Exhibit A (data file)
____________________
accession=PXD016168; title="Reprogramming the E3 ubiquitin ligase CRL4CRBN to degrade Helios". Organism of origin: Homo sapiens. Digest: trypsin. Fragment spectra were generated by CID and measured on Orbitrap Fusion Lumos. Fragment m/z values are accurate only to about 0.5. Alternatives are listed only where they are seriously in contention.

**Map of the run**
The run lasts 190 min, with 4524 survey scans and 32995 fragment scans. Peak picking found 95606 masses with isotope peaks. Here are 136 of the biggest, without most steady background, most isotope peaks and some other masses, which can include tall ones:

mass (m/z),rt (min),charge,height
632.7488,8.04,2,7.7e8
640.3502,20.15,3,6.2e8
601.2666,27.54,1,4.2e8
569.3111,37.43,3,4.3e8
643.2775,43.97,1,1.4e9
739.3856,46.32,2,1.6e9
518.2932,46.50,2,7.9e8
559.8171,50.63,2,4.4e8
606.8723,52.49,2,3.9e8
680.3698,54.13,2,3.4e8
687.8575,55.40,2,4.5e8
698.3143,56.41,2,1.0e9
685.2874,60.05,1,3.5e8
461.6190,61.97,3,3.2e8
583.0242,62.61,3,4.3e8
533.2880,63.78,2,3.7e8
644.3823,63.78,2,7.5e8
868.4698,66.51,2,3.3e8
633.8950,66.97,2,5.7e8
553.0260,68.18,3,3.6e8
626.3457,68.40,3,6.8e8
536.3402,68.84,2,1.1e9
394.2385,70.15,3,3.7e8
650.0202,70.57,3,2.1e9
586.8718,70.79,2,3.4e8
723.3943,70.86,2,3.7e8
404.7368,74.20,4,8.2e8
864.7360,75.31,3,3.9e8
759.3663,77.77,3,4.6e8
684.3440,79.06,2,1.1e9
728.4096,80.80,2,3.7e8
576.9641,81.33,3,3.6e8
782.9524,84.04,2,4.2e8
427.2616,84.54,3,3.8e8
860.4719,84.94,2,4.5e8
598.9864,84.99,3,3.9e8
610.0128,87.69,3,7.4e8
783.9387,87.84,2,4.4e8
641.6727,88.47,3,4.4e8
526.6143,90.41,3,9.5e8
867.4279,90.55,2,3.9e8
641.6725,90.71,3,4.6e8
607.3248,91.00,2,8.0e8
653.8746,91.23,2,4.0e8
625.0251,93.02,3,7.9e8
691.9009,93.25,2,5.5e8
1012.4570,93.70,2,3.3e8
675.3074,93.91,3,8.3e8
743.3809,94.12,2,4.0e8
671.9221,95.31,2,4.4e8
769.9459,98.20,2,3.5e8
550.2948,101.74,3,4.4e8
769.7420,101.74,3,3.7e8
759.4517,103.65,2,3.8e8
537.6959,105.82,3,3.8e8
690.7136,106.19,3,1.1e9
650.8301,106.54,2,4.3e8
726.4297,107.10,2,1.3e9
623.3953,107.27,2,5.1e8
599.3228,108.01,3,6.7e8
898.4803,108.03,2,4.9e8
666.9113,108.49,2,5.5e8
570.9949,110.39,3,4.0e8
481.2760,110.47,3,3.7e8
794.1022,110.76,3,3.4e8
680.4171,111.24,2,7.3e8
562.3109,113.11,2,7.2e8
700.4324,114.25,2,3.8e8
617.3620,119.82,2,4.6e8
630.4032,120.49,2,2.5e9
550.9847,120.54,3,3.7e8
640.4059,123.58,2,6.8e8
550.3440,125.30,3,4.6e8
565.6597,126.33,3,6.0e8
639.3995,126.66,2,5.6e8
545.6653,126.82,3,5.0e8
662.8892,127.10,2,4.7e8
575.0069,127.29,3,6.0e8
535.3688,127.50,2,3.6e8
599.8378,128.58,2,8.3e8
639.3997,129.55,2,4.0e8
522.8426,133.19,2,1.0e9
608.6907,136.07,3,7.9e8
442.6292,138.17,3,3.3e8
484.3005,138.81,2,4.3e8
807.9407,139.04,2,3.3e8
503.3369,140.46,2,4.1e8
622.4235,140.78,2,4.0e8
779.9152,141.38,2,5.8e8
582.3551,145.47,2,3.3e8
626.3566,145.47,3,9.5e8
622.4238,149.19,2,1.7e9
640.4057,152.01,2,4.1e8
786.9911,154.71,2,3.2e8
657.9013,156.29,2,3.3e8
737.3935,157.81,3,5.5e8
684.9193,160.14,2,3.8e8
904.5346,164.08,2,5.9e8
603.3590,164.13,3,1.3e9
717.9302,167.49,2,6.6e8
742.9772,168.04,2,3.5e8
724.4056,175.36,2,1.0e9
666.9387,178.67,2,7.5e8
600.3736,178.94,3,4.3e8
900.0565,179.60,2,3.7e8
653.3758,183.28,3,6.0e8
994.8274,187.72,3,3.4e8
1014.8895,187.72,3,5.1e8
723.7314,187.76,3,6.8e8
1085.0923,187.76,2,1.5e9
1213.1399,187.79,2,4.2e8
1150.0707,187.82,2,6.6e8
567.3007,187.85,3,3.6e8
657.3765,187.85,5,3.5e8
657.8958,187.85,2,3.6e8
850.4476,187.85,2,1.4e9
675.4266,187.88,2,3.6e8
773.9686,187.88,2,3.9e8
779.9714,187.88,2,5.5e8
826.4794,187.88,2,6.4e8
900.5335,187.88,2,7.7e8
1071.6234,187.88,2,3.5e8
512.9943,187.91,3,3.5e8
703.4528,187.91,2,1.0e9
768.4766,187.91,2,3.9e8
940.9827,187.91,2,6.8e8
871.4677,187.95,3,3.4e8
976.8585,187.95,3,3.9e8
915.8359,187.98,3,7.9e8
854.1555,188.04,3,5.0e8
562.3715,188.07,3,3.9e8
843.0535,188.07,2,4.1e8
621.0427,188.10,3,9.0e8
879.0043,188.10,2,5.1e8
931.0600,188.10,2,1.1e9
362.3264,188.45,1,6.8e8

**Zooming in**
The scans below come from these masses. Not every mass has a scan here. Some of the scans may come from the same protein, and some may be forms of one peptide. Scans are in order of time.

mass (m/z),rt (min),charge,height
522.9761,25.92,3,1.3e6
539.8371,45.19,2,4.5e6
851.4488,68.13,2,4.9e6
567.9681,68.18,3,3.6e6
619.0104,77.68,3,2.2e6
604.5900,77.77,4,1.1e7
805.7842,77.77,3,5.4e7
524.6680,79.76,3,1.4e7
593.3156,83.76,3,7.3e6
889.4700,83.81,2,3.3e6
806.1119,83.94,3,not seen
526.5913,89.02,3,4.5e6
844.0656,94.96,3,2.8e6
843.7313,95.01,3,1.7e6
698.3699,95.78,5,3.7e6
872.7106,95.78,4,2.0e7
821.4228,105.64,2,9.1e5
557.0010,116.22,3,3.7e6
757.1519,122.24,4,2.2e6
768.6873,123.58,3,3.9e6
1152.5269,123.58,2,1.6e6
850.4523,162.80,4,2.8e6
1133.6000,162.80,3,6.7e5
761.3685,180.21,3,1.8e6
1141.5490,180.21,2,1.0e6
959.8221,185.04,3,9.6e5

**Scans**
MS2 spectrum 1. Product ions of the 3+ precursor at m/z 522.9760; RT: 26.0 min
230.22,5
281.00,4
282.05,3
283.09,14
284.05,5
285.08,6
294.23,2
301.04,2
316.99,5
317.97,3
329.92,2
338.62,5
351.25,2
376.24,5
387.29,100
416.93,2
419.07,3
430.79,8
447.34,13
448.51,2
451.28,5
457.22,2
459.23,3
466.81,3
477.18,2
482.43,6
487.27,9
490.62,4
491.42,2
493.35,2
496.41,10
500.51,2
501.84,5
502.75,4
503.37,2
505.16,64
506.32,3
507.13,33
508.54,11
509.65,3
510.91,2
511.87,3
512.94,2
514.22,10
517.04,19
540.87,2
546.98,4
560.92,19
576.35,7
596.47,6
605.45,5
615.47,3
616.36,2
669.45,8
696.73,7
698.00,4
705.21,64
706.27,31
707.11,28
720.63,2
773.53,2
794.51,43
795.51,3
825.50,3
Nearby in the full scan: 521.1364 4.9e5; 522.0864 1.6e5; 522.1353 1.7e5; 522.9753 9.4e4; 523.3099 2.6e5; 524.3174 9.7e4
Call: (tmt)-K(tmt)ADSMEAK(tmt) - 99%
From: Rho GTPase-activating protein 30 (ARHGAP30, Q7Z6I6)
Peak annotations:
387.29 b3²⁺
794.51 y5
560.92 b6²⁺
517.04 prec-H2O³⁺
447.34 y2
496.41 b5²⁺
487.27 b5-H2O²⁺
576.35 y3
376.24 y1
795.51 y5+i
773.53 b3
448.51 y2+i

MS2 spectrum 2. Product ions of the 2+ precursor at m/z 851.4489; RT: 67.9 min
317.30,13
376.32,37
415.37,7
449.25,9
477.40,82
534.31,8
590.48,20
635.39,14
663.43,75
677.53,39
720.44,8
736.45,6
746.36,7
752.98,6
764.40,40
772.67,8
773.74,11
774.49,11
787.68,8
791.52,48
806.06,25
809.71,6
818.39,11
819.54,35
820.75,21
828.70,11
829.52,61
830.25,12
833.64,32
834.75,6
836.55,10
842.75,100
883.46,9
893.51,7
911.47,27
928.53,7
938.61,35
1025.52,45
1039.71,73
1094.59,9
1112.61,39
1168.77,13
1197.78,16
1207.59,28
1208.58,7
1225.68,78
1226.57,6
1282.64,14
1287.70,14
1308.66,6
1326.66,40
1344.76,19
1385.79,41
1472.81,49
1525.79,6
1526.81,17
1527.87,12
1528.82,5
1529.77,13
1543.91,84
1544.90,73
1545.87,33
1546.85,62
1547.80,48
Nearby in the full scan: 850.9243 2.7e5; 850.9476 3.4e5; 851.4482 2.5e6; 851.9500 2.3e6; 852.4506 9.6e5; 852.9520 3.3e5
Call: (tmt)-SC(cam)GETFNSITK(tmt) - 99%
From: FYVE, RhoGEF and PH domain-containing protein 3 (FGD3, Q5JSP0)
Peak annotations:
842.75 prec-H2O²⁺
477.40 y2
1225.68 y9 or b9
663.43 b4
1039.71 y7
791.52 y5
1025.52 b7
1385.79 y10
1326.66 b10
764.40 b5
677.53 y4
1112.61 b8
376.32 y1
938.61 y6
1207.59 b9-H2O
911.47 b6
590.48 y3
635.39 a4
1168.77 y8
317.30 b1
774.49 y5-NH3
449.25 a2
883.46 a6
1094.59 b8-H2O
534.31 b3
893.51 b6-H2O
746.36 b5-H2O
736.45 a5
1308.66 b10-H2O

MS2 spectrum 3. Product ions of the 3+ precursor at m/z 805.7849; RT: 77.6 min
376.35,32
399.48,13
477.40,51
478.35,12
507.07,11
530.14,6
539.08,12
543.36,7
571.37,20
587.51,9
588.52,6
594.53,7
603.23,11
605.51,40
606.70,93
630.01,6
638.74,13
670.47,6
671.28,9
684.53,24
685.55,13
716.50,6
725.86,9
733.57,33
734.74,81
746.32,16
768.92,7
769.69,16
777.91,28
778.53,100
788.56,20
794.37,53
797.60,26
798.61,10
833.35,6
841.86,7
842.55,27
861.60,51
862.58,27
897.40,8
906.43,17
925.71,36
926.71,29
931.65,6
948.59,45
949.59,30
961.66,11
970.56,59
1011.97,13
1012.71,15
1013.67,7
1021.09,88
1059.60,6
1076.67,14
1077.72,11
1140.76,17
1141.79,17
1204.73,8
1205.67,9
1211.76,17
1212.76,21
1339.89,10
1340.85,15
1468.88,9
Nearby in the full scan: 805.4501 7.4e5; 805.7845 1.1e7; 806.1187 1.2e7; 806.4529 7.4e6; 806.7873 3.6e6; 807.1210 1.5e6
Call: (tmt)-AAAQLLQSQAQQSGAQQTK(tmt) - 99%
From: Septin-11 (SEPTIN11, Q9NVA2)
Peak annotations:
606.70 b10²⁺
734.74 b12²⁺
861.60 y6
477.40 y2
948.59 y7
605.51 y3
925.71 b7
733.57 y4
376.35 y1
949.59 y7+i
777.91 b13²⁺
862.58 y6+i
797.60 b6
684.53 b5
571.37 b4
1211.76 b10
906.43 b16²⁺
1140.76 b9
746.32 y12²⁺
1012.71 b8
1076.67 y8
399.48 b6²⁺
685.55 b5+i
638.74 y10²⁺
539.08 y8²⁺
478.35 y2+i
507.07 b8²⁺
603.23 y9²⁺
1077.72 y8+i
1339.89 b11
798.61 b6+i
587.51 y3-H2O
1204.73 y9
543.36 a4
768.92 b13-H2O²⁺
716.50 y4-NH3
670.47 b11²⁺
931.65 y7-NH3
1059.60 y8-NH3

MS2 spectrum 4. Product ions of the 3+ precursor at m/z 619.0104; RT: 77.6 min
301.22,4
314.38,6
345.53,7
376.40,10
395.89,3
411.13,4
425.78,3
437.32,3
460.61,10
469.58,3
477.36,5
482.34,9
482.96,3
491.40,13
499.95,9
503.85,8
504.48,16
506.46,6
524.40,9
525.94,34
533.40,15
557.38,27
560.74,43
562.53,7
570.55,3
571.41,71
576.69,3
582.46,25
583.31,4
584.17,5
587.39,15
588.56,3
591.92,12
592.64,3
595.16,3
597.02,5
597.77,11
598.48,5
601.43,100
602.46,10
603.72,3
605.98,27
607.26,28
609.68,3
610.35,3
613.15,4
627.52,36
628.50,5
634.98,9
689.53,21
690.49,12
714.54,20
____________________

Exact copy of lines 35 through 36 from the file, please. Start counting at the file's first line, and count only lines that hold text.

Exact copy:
728.4096,80.80,2,3.7e8
576.9641,81.33,3,3.6e8